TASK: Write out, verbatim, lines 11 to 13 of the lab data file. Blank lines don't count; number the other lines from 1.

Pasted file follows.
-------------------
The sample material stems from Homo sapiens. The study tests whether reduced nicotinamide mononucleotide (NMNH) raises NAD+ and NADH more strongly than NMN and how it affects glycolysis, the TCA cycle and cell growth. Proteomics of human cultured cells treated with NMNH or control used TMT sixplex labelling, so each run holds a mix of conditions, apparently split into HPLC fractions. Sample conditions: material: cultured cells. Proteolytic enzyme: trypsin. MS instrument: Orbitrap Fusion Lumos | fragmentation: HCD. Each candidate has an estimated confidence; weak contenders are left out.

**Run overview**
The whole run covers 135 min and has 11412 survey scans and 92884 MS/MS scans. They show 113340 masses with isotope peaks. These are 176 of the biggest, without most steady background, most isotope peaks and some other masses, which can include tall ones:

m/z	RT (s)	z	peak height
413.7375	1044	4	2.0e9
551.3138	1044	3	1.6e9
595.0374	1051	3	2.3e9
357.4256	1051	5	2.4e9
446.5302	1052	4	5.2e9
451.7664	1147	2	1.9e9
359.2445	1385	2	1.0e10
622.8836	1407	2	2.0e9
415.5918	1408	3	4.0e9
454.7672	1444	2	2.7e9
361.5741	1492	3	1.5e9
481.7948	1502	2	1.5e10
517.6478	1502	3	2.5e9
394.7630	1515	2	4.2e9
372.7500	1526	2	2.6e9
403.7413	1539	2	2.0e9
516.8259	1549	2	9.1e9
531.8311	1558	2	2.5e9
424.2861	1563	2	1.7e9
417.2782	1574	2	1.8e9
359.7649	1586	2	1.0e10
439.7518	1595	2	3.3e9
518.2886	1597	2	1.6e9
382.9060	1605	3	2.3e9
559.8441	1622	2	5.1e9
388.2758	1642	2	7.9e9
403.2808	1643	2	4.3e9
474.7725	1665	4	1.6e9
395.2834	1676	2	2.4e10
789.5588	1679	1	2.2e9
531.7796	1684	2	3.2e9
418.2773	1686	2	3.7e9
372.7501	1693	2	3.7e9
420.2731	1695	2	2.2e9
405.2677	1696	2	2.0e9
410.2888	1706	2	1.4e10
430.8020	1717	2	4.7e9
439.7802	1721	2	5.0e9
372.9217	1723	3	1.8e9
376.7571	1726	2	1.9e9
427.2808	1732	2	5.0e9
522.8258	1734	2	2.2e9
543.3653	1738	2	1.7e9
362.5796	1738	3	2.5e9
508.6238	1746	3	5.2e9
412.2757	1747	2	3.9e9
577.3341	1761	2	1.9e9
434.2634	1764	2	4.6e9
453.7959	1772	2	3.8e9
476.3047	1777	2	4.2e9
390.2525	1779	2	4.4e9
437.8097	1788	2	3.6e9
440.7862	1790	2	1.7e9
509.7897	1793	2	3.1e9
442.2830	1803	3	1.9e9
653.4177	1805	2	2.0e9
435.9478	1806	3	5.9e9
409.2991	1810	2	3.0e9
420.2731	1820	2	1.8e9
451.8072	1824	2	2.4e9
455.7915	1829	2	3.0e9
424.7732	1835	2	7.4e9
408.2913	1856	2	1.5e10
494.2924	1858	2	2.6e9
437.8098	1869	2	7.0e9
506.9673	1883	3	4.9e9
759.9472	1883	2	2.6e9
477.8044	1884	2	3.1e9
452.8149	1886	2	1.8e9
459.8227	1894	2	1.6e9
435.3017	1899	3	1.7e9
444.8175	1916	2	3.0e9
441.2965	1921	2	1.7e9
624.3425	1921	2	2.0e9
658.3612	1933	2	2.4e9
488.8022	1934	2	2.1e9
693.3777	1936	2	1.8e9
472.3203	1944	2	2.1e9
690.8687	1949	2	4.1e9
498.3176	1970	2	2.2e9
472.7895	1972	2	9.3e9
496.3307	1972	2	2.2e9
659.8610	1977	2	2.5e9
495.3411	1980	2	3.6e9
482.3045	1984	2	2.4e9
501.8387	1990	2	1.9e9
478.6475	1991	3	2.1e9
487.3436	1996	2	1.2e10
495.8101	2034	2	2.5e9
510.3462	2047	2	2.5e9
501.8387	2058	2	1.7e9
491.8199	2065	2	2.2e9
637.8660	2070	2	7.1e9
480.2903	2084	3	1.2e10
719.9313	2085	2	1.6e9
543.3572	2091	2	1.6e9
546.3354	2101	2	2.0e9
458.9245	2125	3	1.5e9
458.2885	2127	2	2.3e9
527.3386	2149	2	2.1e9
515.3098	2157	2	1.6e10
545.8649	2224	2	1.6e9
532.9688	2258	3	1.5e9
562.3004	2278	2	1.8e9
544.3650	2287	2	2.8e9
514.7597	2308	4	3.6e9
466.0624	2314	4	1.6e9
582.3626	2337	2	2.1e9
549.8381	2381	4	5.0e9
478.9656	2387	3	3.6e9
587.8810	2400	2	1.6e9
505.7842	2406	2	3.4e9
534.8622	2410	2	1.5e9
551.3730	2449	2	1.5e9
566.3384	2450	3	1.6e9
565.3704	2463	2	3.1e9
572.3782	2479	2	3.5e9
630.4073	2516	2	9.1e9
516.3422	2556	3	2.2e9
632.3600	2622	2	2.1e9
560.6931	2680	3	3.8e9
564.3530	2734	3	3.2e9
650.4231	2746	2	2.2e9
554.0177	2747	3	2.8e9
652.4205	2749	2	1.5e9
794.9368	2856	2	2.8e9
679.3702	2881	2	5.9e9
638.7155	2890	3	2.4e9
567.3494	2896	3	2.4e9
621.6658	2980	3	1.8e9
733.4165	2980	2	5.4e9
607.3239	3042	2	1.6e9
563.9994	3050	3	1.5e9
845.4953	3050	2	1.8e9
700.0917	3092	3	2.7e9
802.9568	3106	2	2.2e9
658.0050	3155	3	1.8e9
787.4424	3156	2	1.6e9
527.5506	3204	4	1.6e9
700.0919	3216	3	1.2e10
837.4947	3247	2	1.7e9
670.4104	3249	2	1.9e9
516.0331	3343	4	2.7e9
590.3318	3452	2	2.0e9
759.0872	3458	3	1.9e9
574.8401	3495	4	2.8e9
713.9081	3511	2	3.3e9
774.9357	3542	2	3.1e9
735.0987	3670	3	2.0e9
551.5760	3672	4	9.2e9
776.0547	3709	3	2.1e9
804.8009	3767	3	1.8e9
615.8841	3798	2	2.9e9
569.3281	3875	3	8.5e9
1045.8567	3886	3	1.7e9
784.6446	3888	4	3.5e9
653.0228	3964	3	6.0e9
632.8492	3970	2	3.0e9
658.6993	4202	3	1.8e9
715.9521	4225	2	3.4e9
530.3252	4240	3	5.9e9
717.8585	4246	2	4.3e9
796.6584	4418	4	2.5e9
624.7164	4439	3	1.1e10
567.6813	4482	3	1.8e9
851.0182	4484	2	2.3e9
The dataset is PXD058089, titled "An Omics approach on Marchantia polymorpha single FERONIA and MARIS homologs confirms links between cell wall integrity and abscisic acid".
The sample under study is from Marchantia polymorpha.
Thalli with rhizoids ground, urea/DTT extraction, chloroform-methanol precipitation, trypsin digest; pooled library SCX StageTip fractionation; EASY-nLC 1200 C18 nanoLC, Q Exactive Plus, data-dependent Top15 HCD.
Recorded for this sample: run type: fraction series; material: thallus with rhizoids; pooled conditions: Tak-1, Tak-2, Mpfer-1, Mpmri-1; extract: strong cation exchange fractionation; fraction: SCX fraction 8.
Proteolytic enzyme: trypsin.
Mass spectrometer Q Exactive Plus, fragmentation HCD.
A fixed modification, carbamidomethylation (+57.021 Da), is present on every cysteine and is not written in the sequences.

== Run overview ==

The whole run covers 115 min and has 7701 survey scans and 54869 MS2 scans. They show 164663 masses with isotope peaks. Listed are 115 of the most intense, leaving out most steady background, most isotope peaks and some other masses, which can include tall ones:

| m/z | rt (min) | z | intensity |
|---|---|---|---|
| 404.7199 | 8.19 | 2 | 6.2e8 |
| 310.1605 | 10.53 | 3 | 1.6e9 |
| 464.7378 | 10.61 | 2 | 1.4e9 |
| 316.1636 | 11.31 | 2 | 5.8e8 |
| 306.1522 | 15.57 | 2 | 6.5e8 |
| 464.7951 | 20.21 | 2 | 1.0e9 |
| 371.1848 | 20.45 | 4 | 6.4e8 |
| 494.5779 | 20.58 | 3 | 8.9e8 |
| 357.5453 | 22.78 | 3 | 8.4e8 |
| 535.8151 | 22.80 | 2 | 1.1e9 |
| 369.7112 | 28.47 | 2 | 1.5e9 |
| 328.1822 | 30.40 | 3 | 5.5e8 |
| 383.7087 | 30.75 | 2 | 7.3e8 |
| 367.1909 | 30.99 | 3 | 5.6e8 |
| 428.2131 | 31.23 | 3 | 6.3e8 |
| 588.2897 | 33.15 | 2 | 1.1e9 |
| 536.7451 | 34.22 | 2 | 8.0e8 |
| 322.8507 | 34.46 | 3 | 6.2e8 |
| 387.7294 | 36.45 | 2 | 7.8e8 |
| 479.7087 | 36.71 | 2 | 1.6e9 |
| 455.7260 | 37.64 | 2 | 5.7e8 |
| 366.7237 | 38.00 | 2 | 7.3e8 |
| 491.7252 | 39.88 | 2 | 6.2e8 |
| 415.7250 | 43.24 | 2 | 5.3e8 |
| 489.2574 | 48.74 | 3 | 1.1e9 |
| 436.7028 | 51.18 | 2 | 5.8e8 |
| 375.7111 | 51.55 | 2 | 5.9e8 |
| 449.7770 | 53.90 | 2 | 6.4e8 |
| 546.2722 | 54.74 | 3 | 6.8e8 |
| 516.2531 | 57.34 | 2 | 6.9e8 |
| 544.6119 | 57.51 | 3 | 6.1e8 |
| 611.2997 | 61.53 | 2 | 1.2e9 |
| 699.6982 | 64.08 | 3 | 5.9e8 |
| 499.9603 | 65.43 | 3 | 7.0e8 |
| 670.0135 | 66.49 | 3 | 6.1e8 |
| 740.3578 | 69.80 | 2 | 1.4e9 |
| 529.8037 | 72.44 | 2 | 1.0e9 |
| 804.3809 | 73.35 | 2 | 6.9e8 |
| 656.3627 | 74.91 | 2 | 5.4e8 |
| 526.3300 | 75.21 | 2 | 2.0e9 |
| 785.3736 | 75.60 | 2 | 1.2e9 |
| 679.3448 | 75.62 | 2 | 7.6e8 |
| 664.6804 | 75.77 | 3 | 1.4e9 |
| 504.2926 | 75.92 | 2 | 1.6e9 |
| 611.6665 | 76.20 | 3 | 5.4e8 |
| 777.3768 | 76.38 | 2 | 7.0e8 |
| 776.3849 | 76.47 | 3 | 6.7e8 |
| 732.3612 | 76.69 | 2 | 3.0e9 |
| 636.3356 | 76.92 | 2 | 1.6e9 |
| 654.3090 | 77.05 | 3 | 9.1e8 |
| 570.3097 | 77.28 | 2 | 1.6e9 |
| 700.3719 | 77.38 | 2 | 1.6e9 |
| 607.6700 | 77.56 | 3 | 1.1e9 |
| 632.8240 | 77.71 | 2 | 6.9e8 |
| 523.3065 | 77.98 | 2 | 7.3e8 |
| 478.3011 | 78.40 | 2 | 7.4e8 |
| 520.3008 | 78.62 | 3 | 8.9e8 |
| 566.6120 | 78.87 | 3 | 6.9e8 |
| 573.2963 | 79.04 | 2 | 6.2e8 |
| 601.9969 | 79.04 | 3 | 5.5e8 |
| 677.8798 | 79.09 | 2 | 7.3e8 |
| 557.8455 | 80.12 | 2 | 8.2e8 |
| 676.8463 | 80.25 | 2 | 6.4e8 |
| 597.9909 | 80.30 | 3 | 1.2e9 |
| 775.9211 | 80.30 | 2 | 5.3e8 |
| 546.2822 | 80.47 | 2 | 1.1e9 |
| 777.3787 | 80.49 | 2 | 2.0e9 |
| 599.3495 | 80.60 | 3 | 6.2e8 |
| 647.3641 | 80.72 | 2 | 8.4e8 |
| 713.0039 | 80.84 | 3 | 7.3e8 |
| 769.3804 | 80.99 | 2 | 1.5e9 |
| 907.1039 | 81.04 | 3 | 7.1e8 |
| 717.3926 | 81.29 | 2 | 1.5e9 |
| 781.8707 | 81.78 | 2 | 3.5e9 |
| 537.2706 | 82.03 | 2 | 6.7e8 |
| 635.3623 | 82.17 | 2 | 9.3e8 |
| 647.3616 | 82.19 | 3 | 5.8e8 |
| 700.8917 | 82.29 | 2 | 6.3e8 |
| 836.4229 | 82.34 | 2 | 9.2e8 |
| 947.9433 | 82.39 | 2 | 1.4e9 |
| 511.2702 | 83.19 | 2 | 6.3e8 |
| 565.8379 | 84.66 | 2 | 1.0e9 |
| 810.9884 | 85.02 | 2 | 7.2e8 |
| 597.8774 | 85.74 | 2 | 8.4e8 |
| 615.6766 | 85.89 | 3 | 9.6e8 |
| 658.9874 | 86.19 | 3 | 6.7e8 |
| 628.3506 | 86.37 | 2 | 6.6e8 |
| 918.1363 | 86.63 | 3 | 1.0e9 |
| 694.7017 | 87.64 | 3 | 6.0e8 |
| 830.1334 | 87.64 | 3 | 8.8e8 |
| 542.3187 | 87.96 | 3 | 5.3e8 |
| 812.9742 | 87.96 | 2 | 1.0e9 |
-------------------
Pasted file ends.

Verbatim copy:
359.2445	1385	2	1.0e10
622.8836	1407	2	2.0e9
415.5918	1408	3	4.0e9